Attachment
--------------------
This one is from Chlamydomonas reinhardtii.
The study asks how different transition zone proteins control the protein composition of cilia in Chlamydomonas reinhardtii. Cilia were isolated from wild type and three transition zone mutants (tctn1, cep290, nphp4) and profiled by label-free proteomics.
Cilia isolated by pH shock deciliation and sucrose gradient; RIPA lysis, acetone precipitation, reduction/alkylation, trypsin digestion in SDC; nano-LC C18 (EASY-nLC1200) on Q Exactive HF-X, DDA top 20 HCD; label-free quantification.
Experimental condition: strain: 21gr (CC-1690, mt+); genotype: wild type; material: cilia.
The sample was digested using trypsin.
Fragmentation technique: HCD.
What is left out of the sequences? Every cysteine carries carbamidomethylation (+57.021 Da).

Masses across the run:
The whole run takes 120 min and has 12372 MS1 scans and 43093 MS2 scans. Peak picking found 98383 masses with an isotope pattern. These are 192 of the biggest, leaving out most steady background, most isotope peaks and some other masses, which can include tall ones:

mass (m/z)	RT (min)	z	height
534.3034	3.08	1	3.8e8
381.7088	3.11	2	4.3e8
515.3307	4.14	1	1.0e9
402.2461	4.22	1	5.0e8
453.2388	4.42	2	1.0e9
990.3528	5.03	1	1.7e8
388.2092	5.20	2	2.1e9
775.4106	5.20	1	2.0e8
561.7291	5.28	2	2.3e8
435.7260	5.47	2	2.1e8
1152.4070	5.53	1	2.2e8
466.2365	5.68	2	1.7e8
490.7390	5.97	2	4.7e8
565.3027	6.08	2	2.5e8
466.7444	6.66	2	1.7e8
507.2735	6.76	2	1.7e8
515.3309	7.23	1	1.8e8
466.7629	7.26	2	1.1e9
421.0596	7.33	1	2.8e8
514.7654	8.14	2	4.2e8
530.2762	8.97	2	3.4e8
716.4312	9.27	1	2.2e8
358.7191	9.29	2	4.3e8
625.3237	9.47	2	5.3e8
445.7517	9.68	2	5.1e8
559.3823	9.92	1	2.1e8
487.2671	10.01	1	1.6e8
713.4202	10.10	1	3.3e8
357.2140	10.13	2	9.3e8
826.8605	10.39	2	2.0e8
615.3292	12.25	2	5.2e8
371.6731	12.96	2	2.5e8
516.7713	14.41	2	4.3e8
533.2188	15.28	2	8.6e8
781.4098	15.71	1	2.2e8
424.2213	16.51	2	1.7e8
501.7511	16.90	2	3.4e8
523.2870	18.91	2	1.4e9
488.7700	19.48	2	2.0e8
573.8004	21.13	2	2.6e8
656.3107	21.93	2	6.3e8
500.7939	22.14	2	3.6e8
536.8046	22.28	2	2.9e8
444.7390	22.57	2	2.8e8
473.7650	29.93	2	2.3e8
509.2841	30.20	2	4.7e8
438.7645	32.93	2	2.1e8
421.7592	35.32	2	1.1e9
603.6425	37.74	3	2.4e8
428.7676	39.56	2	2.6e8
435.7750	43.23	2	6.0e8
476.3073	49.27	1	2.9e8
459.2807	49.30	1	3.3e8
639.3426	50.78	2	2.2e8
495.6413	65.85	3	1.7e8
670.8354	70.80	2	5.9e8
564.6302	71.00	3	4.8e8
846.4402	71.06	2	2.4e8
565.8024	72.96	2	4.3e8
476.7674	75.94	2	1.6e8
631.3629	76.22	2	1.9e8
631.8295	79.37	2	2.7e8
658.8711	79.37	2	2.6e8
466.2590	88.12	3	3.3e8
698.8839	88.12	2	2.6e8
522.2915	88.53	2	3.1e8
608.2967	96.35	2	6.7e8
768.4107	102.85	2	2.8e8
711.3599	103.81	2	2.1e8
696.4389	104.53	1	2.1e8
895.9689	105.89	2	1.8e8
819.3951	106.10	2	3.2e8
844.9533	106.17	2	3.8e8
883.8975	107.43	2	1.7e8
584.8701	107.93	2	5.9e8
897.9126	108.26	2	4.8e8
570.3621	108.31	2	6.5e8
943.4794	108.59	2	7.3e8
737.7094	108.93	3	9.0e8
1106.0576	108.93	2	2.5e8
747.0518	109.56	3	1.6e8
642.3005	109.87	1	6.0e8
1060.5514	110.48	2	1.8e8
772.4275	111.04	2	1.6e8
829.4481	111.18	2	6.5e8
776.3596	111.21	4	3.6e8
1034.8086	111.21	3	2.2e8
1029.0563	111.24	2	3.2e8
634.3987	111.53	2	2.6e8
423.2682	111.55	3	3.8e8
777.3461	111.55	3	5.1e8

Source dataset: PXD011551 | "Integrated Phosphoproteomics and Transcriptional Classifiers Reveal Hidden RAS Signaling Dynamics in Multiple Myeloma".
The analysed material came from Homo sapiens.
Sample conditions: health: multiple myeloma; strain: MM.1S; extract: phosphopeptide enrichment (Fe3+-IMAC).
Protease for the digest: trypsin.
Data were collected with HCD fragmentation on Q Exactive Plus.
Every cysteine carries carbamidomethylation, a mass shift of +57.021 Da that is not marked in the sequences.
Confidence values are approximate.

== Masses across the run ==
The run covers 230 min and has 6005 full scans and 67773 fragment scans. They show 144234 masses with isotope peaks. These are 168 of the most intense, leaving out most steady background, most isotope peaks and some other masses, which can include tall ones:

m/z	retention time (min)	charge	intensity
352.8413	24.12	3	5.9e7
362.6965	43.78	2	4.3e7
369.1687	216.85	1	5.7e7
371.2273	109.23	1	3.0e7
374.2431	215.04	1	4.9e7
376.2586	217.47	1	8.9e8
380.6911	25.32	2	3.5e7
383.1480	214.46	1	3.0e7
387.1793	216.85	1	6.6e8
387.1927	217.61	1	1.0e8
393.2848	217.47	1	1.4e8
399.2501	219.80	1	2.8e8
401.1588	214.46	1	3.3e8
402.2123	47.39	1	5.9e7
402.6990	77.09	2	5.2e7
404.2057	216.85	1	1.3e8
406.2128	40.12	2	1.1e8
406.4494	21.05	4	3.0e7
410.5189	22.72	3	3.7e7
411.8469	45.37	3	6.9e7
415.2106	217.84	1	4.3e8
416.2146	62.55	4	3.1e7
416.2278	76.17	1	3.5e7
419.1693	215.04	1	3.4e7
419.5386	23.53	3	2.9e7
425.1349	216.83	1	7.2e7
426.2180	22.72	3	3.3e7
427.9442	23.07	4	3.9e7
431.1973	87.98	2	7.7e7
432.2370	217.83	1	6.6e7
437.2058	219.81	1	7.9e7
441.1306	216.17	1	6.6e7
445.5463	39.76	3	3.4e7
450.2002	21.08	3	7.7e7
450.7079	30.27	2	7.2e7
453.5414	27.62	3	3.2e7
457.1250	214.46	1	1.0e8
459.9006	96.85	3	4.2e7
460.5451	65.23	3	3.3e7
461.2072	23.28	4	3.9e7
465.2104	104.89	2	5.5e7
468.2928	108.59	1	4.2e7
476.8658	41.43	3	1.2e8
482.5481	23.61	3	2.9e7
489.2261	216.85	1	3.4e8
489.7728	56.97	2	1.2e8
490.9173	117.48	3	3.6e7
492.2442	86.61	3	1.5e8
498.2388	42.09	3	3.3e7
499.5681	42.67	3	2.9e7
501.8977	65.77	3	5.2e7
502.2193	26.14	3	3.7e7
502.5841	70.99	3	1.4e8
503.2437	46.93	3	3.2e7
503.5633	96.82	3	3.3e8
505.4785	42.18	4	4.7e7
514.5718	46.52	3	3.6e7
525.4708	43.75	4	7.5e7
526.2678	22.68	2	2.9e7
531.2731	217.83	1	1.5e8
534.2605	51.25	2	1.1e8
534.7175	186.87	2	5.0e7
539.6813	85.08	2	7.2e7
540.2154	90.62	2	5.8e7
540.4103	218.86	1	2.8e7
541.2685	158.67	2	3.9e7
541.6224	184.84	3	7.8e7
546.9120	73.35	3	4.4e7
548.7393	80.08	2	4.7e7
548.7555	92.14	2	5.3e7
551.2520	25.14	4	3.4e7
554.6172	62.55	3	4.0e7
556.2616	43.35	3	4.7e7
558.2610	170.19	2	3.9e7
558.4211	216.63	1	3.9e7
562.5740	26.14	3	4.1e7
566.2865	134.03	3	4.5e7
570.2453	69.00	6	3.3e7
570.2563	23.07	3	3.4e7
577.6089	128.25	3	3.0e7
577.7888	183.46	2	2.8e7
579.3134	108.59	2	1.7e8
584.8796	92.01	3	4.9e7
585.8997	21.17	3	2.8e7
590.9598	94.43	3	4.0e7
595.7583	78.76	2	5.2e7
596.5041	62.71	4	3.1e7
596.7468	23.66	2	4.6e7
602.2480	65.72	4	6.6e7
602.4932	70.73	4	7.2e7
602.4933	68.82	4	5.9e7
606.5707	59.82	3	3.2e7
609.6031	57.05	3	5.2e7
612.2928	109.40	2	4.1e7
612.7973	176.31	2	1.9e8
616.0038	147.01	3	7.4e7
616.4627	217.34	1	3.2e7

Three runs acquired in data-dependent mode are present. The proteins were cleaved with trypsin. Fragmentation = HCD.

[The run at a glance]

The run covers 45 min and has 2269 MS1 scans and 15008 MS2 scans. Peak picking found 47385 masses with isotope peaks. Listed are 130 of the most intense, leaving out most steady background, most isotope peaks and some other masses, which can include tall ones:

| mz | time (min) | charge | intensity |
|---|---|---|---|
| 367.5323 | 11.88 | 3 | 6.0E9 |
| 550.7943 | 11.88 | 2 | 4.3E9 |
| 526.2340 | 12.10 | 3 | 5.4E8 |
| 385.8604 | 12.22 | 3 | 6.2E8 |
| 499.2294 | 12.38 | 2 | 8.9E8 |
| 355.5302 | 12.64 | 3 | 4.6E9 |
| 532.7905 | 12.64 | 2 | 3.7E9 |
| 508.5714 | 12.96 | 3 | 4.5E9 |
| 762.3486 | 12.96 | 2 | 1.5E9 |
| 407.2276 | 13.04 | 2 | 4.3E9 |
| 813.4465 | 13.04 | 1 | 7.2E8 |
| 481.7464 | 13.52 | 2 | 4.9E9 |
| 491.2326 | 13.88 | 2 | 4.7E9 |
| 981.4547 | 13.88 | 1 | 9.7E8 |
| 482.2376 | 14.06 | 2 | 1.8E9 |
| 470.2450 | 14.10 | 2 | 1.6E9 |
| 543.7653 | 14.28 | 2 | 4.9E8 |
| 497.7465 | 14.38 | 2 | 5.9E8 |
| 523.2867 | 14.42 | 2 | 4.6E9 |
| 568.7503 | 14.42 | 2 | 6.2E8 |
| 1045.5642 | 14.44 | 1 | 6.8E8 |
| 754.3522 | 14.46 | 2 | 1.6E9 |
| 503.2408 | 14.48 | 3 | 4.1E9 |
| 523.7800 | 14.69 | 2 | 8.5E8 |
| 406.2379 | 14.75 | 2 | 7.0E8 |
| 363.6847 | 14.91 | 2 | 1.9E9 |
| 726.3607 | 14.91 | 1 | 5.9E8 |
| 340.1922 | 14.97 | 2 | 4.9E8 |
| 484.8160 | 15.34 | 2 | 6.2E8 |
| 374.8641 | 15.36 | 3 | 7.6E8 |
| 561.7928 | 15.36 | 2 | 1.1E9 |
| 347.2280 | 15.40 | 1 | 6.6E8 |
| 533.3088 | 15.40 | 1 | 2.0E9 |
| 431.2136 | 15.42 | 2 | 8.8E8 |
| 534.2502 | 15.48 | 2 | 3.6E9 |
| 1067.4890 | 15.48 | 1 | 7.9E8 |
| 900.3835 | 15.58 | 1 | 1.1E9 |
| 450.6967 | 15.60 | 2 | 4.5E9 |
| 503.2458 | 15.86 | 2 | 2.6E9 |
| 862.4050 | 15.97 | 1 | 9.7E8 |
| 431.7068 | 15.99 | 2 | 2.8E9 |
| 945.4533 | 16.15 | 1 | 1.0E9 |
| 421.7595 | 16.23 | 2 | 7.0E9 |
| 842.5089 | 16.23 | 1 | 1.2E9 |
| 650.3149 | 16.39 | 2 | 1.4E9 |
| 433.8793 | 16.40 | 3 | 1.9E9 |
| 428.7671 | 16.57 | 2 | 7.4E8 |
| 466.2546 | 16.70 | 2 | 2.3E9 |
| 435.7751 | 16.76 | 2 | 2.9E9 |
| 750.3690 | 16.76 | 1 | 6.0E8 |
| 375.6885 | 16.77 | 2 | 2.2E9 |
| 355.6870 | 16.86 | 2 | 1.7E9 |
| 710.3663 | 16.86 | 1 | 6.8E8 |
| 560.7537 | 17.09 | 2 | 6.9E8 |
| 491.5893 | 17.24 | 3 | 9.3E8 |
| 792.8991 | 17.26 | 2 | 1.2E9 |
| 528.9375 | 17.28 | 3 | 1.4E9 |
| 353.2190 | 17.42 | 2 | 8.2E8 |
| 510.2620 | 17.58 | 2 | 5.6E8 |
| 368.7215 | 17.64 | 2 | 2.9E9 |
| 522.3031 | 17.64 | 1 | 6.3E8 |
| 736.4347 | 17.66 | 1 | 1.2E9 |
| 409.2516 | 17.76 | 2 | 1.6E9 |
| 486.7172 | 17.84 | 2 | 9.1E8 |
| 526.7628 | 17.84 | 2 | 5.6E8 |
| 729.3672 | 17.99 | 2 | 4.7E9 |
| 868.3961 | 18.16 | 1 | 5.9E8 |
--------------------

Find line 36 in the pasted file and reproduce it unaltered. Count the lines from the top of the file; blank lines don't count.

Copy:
559.3823	9.92	1	2.1e8